1-2 The Value of Being A Slow Learner
Have you ever watched as the teacher would ask a question in class and then before you could even understand what the question was about, some student already had their hand in the air with the answer? Some people just plain seem to have race car brains. They get to the finish line, they answer really, really fast. Other people like me have what you might call hiker brains. They get to the finish line but because they're walking, they get there much, much more slowly. With the race car driver, they do get to the finish line a lot faster, but everything goes by in a rush. [NOISE]
They're also on a set, smooth roadway. They know exactly where they're going. A hiker on the other hand, moves slowly. But while they're hiking, they can reach out. They can touch the leaves on the trees, smell the air, hear the birds. And they can easily veer off the expected path into places where people don't normally go. The race car brain and the hiker brain, in other words have two completely different experiences. And even though the hiker brain may move much more slowly sometimes, because of how it works it can see more deeply. My hero in science is a man named Santiago Ramon y Cajal. Ramon y Cajal won the Nobel Prize in 1906, for his pioneering work in helping us understand the structure of the nervous system. Ramon y Cajal is considered the father of modern neuroscience. But here is where it gets really interesting, Ramon y Cajal was not a genius. He said so himself and he wasn't just being humble. However, Ramon y Cajal worked with geniuses. He found they often shared similar problems.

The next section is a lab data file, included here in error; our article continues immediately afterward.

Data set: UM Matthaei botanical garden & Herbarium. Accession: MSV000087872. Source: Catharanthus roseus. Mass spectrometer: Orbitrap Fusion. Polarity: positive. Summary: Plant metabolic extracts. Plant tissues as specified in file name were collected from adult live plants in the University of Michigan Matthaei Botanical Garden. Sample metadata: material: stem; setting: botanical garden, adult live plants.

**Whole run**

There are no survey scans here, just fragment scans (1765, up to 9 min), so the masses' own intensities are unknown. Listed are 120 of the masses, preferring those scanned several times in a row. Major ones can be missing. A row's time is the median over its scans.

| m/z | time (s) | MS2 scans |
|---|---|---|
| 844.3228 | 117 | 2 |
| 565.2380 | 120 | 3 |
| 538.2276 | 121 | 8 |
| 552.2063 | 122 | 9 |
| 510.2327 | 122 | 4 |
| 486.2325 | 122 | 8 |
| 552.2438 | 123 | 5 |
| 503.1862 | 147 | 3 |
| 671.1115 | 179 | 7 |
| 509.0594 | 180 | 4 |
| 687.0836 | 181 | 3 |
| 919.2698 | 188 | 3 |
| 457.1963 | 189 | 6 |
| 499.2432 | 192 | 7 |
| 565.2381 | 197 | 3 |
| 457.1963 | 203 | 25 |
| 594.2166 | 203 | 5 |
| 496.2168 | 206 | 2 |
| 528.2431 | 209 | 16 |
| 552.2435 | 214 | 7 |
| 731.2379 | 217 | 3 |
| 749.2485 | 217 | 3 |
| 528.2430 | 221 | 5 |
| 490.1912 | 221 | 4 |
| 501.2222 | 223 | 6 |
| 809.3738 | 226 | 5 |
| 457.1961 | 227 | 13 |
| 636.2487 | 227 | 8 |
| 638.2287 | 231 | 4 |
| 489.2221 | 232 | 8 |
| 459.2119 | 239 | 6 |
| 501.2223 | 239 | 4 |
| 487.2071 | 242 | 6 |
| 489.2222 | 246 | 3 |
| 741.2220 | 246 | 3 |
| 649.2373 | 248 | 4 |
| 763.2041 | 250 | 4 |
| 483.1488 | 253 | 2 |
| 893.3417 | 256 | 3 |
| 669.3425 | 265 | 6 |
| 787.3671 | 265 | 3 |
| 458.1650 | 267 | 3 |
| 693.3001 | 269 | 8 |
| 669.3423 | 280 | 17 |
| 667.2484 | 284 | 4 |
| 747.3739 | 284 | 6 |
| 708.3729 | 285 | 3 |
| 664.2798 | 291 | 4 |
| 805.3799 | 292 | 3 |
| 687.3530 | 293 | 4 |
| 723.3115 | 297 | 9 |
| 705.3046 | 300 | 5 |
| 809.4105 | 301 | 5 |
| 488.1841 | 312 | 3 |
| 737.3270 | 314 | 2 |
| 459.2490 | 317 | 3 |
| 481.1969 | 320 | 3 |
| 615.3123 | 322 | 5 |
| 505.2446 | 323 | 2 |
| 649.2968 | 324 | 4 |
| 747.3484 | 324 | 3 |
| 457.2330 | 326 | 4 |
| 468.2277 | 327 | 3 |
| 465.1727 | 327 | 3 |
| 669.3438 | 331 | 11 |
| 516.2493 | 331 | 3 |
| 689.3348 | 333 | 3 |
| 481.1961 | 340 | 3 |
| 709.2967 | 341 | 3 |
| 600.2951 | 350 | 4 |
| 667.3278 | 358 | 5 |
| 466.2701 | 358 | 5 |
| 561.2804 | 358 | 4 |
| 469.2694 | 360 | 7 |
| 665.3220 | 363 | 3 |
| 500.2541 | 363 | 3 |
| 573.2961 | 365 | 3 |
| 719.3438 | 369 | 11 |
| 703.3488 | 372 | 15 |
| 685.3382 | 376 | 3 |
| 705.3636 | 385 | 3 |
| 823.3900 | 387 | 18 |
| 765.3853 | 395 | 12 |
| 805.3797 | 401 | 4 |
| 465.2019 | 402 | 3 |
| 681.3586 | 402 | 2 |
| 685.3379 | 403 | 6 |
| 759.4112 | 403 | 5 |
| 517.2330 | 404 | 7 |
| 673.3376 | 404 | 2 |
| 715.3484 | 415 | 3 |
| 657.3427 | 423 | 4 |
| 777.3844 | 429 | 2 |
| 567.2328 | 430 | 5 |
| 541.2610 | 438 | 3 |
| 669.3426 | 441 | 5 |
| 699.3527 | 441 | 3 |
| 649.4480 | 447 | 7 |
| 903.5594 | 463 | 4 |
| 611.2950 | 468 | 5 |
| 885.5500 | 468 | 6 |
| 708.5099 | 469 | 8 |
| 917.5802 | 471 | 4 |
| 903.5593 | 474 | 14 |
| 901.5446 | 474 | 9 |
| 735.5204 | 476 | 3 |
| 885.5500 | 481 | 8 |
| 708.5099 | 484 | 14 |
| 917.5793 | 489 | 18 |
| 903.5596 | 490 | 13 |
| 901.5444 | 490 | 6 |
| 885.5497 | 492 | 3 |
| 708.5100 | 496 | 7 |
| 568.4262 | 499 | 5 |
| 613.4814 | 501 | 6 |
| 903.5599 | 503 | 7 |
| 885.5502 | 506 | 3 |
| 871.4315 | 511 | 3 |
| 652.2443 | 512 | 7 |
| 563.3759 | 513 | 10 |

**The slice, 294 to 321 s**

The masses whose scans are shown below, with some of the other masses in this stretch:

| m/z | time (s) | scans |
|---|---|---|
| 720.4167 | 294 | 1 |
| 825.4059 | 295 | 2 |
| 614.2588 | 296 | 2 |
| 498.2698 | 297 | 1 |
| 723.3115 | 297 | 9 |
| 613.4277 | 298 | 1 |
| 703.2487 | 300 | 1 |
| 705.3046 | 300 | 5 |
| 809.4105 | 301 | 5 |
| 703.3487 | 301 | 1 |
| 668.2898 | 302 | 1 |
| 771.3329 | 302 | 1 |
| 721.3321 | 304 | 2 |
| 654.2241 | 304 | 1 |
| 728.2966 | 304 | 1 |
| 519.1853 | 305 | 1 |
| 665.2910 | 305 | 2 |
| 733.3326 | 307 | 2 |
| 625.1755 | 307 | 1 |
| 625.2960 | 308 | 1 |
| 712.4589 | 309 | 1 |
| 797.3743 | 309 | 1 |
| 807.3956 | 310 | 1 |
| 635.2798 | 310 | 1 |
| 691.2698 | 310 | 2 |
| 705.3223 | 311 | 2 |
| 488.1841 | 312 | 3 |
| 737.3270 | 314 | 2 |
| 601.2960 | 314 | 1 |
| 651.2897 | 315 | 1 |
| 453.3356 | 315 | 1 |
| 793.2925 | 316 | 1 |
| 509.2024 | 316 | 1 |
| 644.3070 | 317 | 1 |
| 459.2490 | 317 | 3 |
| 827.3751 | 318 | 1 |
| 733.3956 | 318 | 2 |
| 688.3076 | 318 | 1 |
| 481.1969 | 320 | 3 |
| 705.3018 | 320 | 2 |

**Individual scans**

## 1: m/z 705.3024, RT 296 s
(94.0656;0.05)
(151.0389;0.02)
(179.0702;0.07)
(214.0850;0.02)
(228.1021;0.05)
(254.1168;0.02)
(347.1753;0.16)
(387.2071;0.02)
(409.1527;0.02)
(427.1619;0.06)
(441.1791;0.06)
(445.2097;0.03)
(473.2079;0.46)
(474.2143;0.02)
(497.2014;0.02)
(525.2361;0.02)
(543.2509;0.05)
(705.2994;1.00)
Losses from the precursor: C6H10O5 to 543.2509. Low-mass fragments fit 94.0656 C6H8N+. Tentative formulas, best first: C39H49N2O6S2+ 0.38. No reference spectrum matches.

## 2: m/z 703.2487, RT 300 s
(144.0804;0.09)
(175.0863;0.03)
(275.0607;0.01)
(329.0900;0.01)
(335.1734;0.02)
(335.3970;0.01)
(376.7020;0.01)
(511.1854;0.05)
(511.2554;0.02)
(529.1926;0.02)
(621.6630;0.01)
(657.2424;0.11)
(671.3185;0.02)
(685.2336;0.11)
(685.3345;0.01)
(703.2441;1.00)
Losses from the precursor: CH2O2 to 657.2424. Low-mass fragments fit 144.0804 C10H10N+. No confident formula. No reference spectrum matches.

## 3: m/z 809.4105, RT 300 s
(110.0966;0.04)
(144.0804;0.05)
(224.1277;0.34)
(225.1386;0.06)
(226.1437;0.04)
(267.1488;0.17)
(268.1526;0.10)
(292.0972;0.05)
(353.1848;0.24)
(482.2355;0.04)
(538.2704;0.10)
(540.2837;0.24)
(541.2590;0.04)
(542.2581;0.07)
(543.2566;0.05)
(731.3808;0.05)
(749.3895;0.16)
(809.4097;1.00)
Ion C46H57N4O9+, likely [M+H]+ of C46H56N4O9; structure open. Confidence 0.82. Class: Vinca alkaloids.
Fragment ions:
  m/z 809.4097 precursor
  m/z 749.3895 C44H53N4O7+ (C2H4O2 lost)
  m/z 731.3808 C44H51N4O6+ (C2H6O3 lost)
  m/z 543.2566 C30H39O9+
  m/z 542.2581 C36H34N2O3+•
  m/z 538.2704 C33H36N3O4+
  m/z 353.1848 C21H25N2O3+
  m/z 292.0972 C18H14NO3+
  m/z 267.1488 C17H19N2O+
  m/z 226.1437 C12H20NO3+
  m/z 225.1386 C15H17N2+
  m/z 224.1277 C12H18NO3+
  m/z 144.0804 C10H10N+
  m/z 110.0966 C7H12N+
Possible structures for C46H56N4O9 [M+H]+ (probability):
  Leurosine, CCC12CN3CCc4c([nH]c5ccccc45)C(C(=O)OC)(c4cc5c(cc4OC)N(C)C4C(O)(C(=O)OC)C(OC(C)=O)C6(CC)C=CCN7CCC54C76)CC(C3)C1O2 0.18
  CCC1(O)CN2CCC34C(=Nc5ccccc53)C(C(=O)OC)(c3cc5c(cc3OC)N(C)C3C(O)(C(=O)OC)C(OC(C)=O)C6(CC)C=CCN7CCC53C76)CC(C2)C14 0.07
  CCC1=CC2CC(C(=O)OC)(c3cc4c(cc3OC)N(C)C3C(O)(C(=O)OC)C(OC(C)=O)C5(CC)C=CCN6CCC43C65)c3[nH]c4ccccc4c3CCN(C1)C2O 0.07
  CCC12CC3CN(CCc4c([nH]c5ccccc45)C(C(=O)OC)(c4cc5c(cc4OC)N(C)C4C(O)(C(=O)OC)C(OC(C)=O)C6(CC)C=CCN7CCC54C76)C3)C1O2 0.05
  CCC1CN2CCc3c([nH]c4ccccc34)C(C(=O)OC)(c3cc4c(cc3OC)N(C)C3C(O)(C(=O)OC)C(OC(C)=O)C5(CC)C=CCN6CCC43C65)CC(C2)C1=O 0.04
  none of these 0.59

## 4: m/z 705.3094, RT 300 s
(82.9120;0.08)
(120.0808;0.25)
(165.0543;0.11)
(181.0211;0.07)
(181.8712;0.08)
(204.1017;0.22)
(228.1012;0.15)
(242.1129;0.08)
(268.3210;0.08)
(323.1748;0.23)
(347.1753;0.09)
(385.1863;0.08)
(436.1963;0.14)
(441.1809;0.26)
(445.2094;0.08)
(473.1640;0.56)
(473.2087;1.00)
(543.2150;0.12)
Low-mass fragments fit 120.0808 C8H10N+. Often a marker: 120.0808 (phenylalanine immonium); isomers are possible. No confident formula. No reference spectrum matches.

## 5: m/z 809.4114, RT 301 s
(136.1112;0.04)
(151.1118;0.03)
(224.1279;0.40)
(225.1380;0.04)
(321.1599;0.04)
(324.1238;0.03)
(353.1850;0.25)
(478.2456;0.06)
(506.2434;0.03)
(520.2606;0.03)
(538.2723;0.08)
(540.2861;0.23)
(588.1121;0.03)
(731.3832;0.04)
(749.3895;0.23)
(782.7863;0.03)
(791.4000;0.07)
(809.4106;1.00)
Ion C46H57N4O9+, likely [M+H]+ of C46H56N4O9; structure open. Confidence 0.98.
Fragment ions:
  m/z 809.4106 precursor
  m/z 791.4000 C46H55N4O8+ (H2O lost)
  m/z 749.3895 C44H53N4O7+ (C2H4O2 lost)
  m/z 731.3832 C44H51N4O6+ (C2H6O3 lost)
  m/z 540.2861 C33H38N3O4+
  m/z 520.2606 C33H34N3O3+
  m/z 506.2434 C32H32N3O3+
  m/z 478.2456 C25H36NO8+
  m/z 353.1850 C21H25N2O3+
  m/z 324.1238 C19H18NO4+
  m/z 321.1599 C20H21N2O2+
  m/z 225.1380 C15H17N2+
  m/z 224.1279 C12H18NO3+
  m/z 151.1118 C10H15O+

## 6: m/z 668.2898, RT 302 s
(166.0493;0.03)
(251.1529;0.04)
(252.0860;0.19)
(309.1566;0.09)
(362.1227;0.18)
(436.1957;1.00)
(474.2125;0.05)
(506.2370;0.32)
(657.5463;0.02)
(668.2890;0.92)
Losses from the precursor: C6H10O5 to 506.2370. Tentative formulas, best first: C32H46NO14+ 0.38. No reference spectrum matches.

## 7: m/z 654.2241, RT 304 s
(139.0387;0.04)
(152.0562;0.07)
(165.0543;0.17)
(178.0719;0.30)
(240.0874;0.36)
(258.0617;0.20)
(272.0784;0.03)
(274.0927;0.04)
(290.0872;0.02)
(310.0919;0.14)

For example, these geniuses with their race car brains [NOISE] were used to jumping ahead to speedy conclusions. And when they were incorrect, they weren't use to changing their minds. So they keep charging ahead with the incorrect conclusion they jumped to, their super fast brains could easily devise justification. Because they weren't really looking to prove themselves wrong. Ramon y Cajal himself though had a persistent hiker type brain. He'd come up with a hypothesis and then he'd persistently check it out in a way that would reveal whether he was wrong. Instead of just trying to prove that he was right. If he was wrong, he changed his mind and flexibly try again. So was his persistence and his flexibility in the face of what the data was truly telling him that made him superstar researcher. It wasn't his genius. This kind of phenomena is seen in many different fields. For example, super smart people don't make very good hostage negotiators. Why? Because they go into the hostage situation with their own preconceived notions, which are sometimes dead wrong. And then when critical information does reveal itself, they can't flexibly change their mind and take advantage of that information. So if you have a race car brain just be aware, one of your biggest assets can become your biggest liability if you get too used to thinking you're always right, and that you're the smartest person around. And if you have a hiker type brain rejoice, there's much for you to contribute in the world with your slow, sometimes very unexpected way of approaching things.